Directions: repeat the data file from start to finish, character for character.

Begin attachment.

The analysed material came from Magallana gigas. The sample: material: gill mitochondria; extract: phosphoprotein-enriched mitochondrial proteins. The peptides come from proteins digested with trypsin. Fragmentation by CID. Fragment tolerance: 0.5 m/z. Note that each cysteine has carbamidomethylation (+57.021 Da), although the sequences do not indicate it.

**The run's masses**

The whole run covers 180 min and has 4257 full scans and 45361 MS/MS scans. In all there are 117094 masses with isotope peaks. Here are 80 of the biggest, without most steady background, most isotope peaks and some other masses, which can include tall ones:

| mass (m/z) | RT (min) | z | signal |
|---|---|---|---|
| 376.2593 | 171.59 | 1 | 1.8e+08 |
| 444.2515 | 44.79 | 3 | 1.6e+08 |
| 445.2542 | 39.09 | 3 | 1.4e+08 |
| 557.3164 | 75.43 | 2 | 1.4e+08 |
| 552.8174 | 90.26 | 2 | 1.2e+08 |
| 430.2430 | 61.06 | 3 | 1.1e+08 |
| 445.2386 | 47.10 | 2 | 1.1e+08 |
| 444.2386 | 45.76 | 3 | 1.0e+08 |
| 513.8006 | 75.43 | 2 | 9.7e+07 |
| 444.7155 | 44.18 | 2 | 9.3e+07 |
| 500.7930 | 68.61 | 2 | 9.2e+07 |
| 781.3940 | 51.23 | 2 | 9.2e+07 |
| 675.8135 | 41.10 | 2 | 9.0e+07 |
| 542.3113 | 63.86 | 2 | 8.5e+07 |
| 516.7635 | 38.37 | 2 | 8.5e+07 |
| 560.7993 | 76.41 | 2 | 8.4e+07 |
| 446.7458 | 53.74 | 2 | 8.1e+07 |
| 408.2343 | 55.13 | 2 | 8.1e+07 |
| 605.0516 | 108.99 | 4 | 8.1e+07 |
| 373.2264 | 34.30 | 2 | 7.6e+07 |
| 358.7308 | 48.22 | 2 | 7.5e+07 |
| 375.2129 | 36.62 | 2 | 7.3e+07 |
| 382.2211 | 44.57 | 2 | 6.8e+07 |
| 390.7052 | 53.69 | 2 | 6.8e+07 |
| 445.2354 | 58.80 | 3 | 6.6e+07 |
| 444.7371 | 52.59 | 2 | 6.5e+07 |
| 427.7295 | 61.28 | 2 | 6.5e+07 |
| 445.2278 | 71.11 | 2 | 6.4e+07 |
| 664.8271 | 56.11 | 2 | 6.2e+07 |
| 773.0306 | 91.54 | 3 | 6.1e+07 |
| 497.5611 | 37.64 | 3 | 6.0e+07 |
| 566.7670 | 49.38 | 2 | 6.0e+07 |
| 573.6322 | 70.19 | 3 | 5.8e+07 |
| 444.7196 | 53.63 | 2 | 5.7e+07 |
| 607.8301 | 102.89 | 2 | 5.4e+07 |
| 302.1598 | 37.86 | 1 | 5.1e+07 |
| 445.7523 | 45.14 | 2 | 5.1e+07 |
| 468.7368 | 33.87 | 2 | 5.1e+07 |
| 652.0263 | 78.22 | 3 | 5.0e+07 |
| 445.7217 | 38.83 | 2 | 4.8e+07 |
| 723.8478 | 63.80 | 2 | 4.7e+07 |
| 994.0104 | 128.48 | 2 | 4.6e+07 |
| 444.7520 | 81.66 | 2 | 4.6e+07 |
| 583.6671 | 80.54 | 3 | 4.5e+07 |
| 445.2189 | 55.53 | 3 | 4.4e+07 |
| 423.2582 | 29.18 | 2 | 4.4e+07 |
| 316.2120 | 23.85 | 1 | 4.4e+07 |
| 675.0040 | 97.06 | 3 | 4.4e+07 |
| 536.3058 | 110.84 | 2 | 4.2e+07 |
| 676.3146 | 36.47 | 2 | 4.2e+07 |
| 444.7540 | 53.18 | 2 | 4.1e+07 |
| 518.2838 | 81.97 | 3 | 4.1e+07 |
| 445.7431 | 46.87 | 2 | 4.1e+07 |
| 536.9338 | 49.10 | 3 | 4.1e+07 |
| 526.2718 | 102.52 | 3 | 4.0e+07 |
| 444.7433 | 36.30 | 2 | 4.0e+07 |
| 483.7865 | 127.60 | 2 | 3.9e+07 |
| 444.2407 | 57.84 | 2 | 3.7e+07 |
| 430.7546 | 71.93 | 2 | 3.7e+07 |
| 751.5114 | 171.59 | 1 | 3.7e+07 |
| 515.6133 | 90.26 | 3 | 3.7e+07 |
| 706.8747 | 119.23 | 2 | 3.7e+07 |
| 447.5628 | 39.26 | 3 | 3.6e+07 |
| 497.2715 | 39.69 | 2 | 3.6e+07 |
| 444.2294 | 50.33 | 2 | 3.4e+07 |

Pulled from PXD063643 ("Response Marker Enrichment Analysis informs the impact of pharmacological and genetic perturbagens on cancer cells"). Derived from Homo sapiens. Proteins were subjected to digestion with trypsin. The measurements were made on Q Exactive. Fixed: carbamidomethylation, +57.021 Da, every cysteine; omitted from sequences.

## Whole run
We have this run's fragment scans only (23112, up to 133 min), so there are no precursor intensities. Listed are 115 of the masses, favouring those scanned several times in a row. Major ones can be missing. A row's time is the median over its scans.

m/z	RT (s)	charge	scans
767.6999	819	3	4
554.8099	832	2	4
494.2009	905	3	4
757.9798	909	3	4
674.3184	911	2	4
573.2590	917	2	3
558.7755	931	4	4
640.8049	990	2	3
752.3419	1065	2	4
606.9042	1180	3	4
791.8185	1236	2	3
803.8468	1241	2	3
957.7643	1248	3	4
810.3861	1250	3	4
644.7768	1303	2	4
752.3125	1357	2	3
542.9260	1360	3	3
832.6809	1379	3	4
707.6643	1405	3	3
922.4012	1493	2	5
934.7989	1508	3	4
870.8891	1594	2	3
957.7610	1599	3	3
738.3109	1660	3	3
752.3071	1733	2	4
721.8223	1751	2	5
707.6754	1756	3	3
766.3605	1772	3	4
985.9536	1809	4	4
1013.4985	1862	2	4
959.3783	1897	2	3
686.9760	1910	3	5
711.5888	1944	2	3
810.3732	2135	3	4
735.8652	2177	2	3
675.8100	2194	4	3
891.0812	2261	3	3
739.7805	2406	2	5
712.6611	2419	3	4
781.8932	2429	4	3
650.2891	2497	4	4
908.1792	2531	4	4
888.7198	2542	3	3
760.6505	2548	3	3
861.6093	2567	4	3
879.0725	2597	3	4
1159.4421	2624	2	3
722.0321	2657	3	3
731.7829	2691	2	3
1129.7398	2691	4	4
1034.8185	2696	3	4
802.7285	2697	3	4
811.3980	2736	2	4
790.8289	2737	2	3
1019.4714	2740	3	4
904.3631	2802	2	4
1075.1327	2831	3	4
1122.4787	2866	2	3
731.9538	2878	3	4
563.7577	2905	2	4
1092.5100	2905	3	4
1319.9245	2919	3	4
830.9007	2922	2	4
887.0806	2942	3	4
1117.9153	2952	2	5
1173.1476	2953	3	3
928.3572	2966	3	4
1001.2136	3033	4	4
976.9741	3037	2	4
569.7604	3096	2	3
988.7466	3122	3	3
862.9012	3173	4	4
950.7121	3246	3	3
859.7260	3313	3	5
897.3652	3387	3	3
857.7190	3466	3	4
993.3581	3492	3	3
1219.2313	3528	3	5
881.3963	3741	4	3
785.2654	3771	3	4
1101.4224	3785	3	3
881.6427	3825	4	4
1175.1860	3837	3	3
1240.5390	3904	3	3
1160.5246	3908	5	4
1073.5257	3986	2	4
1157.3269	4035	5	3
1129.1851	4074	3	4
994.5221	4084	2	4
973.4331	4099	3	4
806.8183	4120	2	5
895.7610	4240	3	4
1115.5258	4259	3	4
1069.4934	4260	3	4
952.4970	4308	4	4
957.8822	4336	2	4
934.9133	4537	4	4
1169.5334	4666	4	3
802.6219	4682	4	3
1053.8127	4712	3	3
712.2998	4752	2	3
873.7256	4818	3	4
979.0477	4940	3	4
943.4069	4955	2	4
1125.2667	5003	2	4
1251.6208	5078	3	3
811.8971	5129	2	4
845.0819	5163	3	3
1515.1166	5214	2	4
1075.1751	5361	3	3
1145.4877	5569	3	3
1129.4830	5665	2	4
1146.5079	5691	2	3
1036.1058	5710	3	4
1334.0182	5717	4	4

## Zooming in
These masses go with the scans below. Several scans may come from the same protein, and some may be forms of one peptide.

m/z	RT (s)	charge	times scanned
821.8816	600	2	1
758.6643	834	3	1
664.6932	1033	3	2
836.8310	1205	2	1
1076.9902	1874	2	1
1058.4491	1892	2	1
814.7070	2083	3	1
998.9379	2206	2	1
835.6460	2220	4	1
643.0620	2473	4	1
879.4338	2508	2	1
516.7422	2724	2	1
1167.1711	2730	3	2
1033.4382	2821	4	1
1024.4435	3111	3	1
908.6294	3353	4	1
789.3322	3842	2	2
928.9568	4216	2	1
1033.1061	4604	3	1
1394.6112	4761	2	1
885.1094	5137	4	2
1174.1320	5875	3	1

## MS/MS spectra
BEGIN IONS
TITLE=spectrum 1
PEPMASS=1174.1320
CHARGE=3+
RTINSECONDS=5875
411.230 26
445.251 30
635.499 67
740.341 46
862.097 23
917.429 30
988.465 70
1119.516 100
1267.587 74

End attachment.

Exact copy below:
The analysed material came from Magallana gigas. The sample: material: gill mitochondria; extract: phosphoprotein-enriched mitochondrial proteins. The peptides come from proteins digested with trypsin. Fragmentation by CID. Fragment tolerance: 0.5 m/z. Note that each cysteine has carbamidomethylation (+57.021 Da), although the sequences do not indicate it.

**The run's masses**

The whole run covers 180 min and has 4257 full scans and 45361 MS/MS scans. In all there are 117094 masses with isotope peaks. Here are 80 of the biggest, without most steady background, most isotope peaks and some other masses, which can include tall ones:

| mass (m/z) | RT (min) | z | signal |
|---|---|---|---|
| 376.2593 | 171.59 | 1 | 1.8e+08 |
| 444.2515 | 44.79 | 3 | 1.6e+08 |
| 445.2542 | 39.09 | 3 | 1.4e+08 |
| 557.3164 | 75.43 | 2 | 1.4e+08 |
| 552.8174 | 90.26 | 2 | 1.2e+08 |
| 430.2430 | 61.06 | 3 | 1.1e+08 |
| 445.2386 | 47.10 | 2 | 1.1e+08 |
| 444.2386 | 45.76 | 3 | 1.0e+08 |
| 513.8006 | 75.43 | 2 | 9.7e+07 |
| 444.7155 | 44.18 | 2 | 9.3e+07 |
| 500.7930 | 68.61 | 2 | 9.2e+07 |
| 781.3940 | 51.23 | 2 | 9.2e+07 |
| 675.8135 | 41.10 | 2 | 9.0e+07 |
| 542.3113 | 63.86 | 2 | 8.5e+07 |
| 516.7635 | 38.37 | 2 | 8.5e+07 |
| 560.7993 | 76.41 | 2 | 8.4e+07 |
| 446.7458 | 53.74 | 2 | 8.1e+07 |
| 408.2343 | 55.13 | 2 | 8.1e+07 |
| 605.0516 | 108.99 | 4 | 8.1e+07 |
| 373.2264 | 34.30 | 2 | 7.6e+07 |
| 358.7308 | 48.22 | 2 | 7.5e+07 |
| 375.2129 | 36.62 | 2 | 7.3e+07 |
| 382.2211 | 44.57 | 2 | 6.8e+07 |
| 390.7052 | 53.69 | 2 | 6.8e+07 |
| 445.2354 | 58.80 | 3 | 6.6e+07 |
| 444.7371 | 52.59 | 2 | 6.5e+07 |
| 427.7295 | 61.28 | 2 | 6.5e+07 |
| 445.2278 | 71.11 | 2 | 6.4e+07 |
| 664.8271 | 56.11 | 2 | 6.2e+07 |
| 773.0306 | 91.54 | 3 | 6.1e+07 |
| 497.5611 | 37.64 | 3 | 6.0e+07 |
| 566.7670 | 49.38 | 2 | 6.0e+07 |
| 573.6322 | 70.19 | 3 | 5.8e+07 |
| 444.7196 | 53.63 | 2 | 5.7e+07 |
| 607.8301 | 102.89 | 2 | 5.4e+07 |
| 302.1598 | 37.86 | 1 | 5.1e+07 |
| 445.7523 | 45.14 | 2 | 5.1e+07 |
| 468.7368 | 33.87 | 2 | 5.1e+07 |
| 652.0263 | 78.22 | 3 | 5.0e+07 |
| 445.7217 | 38.83 | 2 | 4.8e+07 |
| 723.8478 | 63.80 | 2 | 4.7e+07 |
| 994.0104 | 128.48 | 2 | 4.6e+07 |
| 444.7520 | 81.66 | 2 | 4.6e+07 |
| 583.6671 | 80.54 | 3 | 4.5e+07 |
| 445.2189 | 55.53 | 3 | 4.4e+07 |
| 423.2582 | 29.18 | 2 | 4.4e+07 |
| 316.2120 | 23.85 | 1 | 4.4e+07 |
| 675.0040 | 97.06 | 3 | 4.4e+07 |
| 536.3058 | 110.84 | 2 | 4.2e+07 |
| 676.3146 | 36.47 | 2 | 4.2e+07 |
| 444.7540 | 53.18 | 2 | 4.1e+07 |
| 518.2838 | 81.97 | 3 | 4.1e+07 |
| 445.7431 | 46.87 | 2 | 4.1e+07 |
| 536.9338 | 49.10 | 3 | 4.1e+07 |
| 526.2718 | 102.52 | 3 | 4.0e+07 |
| 444.7433 | 36.30 | 2 | 4.0e+07 |
| 483.7865 | 127.60 | 2 | 3.9e+07 |
| 444.2407 | 57.84 | 2 | 3.7e+07 |
| 430.7546 | 71.93 | 2 | 3.7e+07 |
| 751.5114 | 171.59 | 1 | 3.7e+07 |
| 515.6133 | 90.26 | 3 | 3.7e+07 |
| 706.8747 | 119.23 | 2 | 3.7e+07 |
| 447.5628 | 39.26 | 3 | 3.6e+07 |
| 497.2715 | 39.69 | 2 | 3.6e+07 |
| 444.2294 | 50.33 | 2 | 3.4e+07 |

Pulled from PXD063643 ("Response Marker Enrichment Analysis informs the impact of pharmacological and genetic perturbagens on cancer cells"). Derived from Homo sapiens. Proteins were subjected to digestion with trypsin. The measurements were made on Q Exactive. Fixed: carbamidomethylation, +57.021 Da, every cysteine; omitted from sequences.

## Whole run
We have this run's fragment scans only (23112, up to 133 min), so there are no precursor intensities. Listed are 115 of the masses, favouring those scanned several times in a row. Major ones can be missing. A row's time is the median over its scans.

m/z	RT (s)	charge	scans
767.6999	819	3	4
554.8099	832	2	4
494.2009	905	3	4
757.9798	909	3	4
674.3184	911	2	4
573.2590	917	2	3
558.7755	931	4	4
640.8049	990	2	3
752.3419	1065	2	4
606.9042	1180	3	4
791.8185	1236	2	3
803.8468	1241	2	3
957.7643	1248	3	4
810.3861	1250	3	4
644.7768	1303	2	4
752.3125	1357	2	3
542.9260	1360	3	3
832.6809	1379	3	4
707.6643	1405	3	3
922.4012	1493	2	5
934.7989	1508	3	4
870.8891	1594	2	3
957.7610	1599	3	3
738.3109	1660	3	3
752.3071	1733	2	4
721.8223	1751	2	5
707.6754	1756	3	3
766.3605	1772	3	4
985.9536	1809	4	4
1013.4985	1862	2	4
959.3783	1897	2	3
686.9760	1910	3	5
711.5888	1944	2	3
810.3732	2135	3	4
735.8652	2177	2	3
675.8100	2194	4	3
891.0812	2261	3	3
739.7805	2406	2	5
712.6611	2419	3	4
781.8932	2429	4	3
650.2891	2497	4	4
908.1792	2531	4	4
888.7198	2542	3	3
760.6505	2548	3	3
861.6093	2567	4	3
879.0725	2597	3	4
1159.4421	2624	2	3
722.0321	2657	3	3
731.7829	2691	2	3
1129.7398	2691	4	4
1034.8185	2696	3	4
802.7285	2697	3	4
811.3980	2736	2	4
790.8289	2737	2	3
1019.4714	2740	3	4
904.3631	2802	2	4
1075.1327	2831	3	4
1122.4787	2866	2	3
731.9538	2878	3	4
563.7577	2905	2	4
1092.5100	2905	3	4
1319.9245	2919	3	4
830.9007	2922	2	4
887.0806	2942	3	4
1117.9153	2952	2	5
1173.1476	2953	3	3
928.3572	2966	3	4
1001.2136	3033	4	4
976.9741	3037	2	4
569.7604	3096	2	3
988.7466	3122	3	3
862.9012	3173	4	4
950.7121	3246	3	3
859.7260	3313	3	5
897.3652	3387	3	3
857.7190	3466	3	4
993.3581	3492	3	3
1219.2313	3528	3	5
881.3963	3741	4	3
785.2654	3771	3	4
1101.4224	3785	3	3
881.6427	3825	4	4
1175.1860	3837	3	3
1240.5390	3904	3	3
1160.5246	3908	5	4
1073.5257	3986	2	4
1157.3269	4035	5	3
1129.1851	4074	3	4
994.5221	4084	2	4
973.4331	4099	3	4
806.8183	4120	2	5
895.7610	4240	3	4
1115.5258	4259	3	4
1069.4934	4260	3	4
952.4970	4308	4	4
957.8822	4336	2	4
934.9133	4537	4	4
1169.5334	4666	4	3
802.6219	4682	4	3
1053.8127	4712	3	3
712.2998	4752	2	3
873.7256	4818	3	4
979.0477	4940	3	4
943.4069	4955	2	4
1125.2667	5003	2	4
1251.6208	5078	3	3
811.8971	5129	2	4
845.0819	5163	3	3
1515.1166	5214	2	4
1075.1751	5361	3	3
1145.4877	5569	3	3
1129.4830	5665	2	4
1146.5079	5691	2	3
1036.1058	5710	3	4
1334.0182	5717	4	4

## Zooming in
These masses go with the scans below. Several scans may come from the same protein, and some may be forms of one peptide.

m/z	RT (s)	charge	times scanned
821.8816	600	2	1
758.6643	834	3	1
664.6932	1033	3	2
836.8310	1205	2	1
1076.9902	1874	2	1
1058.4491	1892	2	1
814.7070	2083	3	1
998.9379	2206	2	1
835.6460	2220	4	1
643.0620	2473	4	1
879.4338	2508	2	1
516.7422	2724	2	1
1167.1711	2730	3	2
1033.4382	2821	4	1
1024.4435	3111	3	1
908.6294	3353	4	1
789.3322	3842	2	2
928.9568	4216	2	1
1033.1061	4604	3	1
1394.6112	4761	2	1
885.1094	5137	4	2
1174.1320	5875	3	1

## MS/MS spectra
BEGIN IONS
TITLE=spectrum 1
PEPMASS=1174.1320
CHARGE=3+
RTINSECONDS=5875
411.230 26
445.251 30
635.499 67
740.341 46
862.097 23
917.429 30
988.465 70
1119.516 100
1267.587 74